HAGÅTÑA — About a dozen construction workers clustered outside their barracks at Ukudu Workers Village in Dededo, bantering with one another, some puffing cigarettes as they waited for the bus that would take them to the airport.
“Guam has been a great experience for me,” said Norbert Valerio, an electrician who worked for Core Tech International/Ace Builders for 16 months. “I may be away from home, but there are a lot of Filipinos here so it feels quite like home.”
Valerio was among the first batch of 380 workers whom Core Tech has to repatriate to the Philippines due to U.S. Customs and Immigration Services’ denial of their visa renewals and extensions. “This is my first overseas job,” said Valerio, a native of Cainta, Rizal, a province east of Manila.
With two children to raise, Valerio couldn’t afford to wait or waste time. Before his repatriation, he had set up a new job back home. “I already have a new employer and will continue my work as an electrician,” Valerio said. “But if I get a chance to come back, why not. Yes, I’d like to come back to Guam.”
The local construction industry relies heavily on off-shore manpower, especially from the nearby Philippines. But the shrinking quota of H-2B visas is threatening to jeopardize several construction projects on Guam.
Valerio was scheduled to leave Guam with his brother, Randy Valerio, also an electrician for the same company. “I have to leave because there is no visa issuance,” said Randy Valerio, who came to Guam in March 2015. “My boss applied for a visa renewal but it was rejected by the federal government.”
Before his stint on Guam, Randy Valerio worked in Qatar. “I’m going back to Samal, Bataan to be with my family,” he said.
Earlier this year, Guam Delegate to Congress Madeleine Bordallo introduced an amendment to the National Defense Authorization Act for fiscal year 2017 to give USCIS flexibility in renewing H-2B visas on Guam, specifically for workers in the construction and healthcare sectors. While a congressional solution for military-related projects is eventually inserted in the Fiscal 2017 NDAA, the law likely won’t be implemented until April 2017 at the earliest.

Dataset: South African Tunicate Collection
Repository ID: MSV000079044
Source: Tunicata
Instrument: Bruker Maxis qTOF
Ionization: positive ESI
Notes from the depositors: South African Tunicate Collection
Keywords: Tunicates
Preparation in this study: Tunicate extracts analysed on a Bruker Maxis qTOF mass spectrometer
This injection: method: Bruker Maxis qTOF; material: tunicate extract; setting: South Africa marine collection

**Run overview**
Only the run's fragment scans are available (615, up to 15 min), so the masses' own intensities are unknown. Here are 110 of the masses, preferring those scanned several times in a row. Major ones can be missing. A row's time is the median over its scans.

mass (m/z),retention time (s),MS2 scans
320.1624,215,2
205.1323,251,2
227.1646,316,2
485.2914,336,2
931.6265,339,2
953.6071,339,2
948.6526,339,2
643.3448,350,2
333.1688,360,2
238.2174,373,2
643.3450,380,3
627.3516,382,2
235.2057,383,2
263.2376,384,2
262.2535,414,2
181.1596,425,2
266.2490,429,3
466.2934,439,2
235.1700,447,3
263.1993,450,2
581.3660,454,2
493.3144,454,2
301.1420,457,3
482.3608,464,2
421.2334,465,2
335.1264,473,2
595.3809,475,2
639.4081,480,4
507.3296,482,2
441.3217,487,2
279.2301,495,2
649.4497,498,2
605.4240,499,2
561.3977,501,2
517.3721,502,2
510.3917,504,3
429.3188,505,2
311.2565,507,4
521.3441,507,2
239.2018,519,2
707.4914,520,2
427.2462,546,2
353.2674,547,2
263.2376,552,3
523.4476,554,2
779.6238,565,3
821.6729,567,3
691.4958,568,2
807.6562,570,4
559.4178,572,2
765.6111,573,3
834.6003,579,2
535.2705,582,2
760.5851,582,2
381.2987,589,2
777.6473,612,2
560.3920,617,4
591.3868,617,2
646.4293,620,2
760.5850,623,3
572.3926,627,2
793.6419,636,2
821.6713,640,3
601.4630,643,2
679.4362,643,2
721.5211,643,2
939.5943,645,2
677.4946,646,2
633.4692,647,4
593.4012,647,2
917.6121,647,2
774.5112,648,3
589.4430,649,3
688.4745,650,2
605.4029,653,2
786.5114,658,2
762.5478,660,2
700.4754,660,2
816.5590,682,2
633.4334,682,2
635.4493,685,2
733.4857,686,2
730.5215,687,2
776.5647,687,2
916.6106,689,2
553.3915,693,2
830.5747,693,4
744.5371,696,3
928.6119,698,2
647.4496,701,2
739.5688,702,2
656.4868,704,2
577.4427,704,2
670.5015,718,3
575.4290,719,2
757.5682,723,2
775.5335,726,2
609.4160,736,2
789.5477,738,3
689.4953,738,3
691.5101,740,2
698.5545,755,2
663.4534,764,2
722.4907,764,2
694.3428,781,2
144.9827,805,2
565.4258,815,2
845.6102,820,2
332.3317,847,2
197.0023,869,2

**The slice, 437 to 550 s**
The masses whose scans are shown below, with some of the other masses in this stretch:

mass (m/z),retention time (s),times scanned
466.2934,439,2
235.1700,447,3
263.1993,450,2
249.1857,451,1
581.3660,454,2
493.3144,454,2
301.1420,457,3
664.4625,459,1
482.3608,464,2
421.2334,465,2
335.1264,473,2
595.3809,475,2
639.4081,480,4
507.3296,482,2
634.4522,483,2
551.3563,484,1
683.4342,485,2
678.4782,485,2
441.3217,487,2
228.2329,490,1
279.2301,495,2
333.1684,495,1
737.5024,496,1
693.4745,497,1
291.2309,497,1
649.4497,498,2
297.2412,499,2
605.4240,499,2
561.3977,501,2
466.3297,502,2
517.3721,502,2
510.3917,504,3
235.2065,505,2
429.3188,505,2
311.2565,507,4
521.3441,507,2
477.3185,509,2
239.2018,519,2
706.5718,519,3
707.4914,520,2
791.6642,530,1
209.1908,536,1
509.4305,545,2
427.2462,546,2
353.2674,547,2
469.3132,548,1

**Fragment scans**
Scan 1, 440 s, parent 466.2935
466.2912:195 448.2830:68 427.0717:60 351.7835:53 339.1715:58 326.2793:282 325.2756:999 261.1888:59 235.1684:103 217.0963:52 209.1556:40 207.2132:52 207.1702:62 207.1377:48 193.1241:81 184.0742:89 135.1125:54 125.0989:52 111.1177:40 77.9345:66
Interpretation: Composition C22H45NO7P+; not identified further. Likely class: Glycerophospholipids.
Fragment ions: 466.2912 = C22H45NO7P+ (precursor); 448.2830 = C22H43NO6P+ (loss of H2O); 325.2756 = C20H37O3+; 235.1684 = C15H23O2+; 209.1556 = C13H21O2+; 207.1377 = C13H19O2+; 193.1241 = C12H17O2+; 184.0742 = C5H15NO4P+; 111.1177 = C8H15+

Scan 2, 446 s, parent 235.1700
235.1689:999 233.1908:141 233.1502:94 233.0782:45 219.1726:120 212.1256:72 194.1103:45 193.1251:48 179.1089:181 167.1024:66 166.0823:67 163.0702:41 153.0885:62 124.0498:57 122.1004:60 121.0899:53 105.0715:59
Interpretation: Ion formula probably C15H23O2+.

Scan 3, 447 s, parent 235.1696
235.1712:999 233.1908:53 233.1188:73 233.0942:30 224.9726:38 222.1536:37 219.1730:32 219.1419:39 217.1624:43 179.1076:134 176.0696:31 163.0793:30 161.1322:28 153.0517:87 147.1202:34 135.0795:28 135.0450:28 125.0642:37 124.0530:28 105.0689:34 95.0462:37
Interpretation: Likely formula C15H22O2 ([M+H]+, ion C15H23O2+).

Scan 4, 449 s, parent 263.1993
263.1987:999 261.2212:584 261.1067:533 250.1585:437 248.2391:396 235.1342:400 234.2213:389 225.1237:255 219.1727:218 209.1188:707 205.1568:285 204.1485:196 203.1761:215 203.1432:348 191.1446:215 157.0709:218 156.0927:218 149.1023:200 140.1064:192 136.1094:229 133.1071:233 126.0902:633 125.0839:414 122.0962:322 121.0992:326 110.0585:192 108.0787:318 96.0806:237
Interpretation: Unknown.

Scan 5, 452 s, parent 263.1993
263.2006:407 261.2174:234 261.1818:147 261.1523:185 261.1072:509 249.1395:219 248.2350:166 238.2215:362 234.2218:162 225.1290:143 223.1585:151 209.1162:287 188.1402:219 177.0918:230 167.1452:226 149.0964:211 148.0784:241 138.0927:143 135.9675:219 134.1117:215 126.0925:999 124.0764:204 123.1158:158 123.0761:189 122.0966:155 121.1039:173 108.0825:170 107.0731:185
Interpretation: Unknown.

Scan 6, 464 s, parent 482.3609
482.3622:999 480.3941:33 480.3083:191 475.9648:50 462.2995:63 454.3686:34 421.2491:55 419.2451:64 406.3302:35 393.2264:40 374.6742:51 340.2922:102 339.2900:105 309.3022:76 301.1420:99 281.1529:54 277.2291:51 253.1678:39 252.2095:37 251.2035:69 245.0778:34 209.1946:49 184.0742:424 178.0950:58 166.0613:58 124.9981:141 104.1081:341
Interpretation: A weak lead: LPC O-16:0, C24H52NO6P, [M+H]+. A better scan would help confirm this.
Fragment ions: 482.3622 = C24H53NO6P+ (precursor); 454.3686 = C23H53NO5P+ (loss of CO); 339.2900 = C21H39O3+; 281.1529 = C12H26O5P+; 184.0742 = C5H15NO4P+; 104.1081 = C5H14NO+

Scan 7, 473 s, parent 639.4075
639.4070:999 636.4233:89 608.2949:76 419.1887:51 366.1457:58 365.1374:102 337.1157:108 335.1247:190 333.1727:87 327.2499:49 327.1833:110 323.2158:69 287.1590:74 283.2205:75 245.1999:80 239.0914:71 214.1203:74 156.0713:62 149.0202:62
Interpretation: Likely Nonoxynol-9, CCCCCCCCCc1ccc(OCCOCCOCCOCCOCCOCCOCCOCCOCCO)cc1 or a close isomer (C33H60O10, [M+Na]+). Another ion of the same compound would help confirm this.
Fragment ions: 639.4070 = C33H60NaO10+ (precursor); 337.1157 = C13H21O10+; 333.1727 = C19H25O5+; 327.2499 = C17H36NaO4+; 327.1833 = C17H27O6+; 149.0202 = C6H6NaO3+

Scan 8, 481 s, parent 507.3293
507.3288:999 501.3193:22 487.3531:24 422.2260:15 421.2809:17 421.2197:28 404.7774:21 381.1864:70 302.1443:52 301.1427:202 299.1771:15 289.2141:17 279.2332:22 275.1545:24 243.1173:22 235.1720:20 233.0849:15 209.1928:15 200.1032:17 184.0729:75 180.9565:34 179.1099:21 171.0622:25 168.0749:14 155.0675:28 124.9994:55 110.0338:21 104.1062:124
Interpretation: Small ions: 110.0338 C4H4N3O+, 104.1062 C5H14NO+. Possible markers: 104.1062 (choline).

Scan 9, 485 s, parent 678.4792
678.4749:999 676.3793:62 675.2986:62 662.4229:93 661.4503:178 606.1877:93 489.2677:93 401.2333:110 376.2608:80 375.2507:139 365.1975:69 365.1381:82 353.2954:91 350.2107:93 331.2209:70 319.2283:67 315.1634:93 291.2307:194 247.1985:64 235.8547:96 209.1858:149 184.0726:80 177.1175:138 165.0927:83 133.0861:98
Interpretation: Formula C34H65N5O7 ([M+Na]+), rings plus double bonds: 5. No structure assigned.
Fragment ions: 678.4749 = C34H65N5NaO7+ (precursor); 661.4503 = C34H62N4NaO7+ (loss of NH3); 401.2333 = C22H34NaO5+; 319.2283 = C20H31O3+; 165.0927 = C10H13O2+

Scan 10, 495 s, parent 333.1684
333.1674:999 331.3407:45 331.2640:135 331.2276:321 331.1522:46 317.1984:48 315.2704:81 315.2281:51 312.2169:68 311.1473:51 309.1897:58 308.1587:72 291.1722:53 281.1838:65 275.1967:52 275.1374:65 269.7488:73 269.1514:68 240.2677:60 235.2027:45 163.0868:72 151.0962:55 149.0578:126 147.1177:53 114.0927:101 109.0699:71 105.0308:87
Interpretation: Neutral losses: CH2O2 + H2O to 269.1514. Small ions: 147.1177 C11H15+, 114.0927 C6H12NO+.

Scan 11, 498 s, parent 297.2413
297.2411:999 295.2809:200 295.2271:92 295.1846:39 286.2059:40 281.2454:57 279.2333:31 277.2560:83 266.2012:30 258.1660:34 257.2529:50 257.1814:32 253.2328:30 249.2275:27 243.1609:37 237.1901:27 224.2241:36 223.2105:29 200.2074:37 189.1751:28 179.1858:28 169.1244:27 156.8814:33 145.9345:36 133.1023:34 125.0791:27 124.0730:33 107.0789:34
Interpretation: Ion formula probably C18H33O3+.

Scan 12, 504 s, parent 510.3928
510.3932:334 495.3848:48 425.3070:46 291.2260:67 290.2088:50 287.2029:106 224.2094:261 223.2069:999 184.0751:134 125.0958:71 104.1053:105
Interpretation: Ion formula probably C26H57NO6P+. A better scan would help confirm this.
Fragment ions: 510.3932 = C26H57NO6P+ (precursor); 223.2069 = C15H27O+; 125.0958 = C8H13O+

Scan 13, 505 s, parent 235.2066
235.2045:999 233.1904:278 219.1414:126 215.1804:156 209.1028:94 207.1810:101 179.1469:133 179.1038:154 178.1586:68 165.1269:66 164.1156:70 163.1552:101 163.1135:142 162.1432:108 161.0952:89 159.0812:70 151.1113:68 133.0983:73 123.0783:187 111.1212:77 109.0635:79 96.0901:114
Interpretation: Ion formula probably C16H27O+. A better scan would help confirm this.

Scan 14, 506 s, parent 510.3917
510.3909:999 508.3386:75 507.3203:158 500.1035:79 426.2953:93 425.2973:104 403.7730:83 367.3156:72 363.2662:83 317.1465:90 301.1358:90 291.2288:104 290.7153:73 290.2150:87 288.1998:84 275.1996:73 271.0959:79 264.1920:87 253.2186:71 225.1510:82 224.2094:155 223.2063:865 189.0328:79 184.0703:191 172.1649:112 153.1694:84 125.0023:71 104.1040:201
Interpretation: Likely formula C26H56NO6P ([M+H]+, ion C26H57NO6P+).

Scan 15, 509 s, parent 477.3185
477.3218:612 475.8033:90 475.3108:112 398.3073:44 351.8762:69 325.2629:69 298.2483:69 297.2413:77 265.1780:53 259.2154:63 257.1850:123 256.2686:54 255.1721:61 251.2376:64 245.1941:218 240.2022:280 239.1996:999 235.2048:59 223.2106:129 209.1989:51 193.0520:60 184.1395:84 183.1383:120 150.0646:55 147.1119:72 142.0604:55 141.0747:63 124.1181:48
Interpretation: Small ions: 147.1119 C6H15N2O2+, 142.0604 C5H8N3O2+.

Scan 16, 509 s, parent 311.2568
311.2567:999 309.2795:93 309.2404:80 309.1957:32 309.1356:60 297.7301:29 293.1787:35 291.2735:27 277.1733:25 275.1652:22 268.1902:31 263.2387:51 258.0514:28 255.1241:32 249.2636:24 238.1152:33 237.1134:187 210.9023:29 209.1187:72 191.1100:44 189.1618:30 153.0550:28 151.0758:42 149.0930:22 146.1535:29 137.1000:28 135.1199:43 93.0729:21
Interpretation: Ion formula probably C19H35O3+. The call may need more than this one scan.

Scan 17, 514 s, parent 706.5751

“I’ll wait for the company to call me again, hopefully,” Randy Valerio said.
While working on Guam allowed him to make more money that he would have in the Philippines, he said he hasn’t saved enough to secure the education and future of his three children. “But I am thankful to this company for giving me this break, I hope I get a chance to come back,” he said.
Meanwhile, Guam Delegate t Madeleine Z. Bordallo wrote to USCIS Director Leon Rodriguez urging him to provide immediate regulatory relief to address the continued H-2B challenges on Guam.
Bordallo reiterated her concern that the high rates of H-2B renewal denials are impacting Guam’s workforce and will adversely affect Guam’s construction and health industries, among others, including ongoing and future projects related to the military build-up and associated civilian infrastructure projects.
While seeking to address these challenges through federal legislation, Bordallo said she believes that immediate action by USCIS is required to ensure that Guam continues to have an adequate workforce to meet current and future demands for labor. She underscored that language she included in the House-passed National Defense Authorization Act for Fiscal Year 2017 should indicate Congressional intent for the H-2B program on Guam moving forward, and urged Rodriguez to use regulatory authority to defer action on H-2B cases on Guam.
She noted that stalling projects because of a lack of a qualified workforce from the denial of H-2B visas could negatively impact the realignment of Marines to Guam as well as jeopardize local civilian infrastructure projects.
“I am deeply concerned about the continued denials of H-2B visas on Guam and the adverse impact they are having on our community,”Bordallo said.
“While I have appreciated the dialogue I have had with USCIS to address this issue, more needs to be done administratively to ensure we continue to have a viable workforce that is able to meet current labor demands. I am especially concerned by recent news that Core Tech will be sending nearly 400 workers back to their country because of denials of their visa renewals as well as by Guam Department of Labor’s estimate that less than 100 H-visa workers will be on Guam at the end of the year,” she added.
This article was also featured on Marianas Variety (http://www.mvariety.com/cnmi/cnmi-news/local/89041-h2-b-workers-hope-to-be-back-on-guam)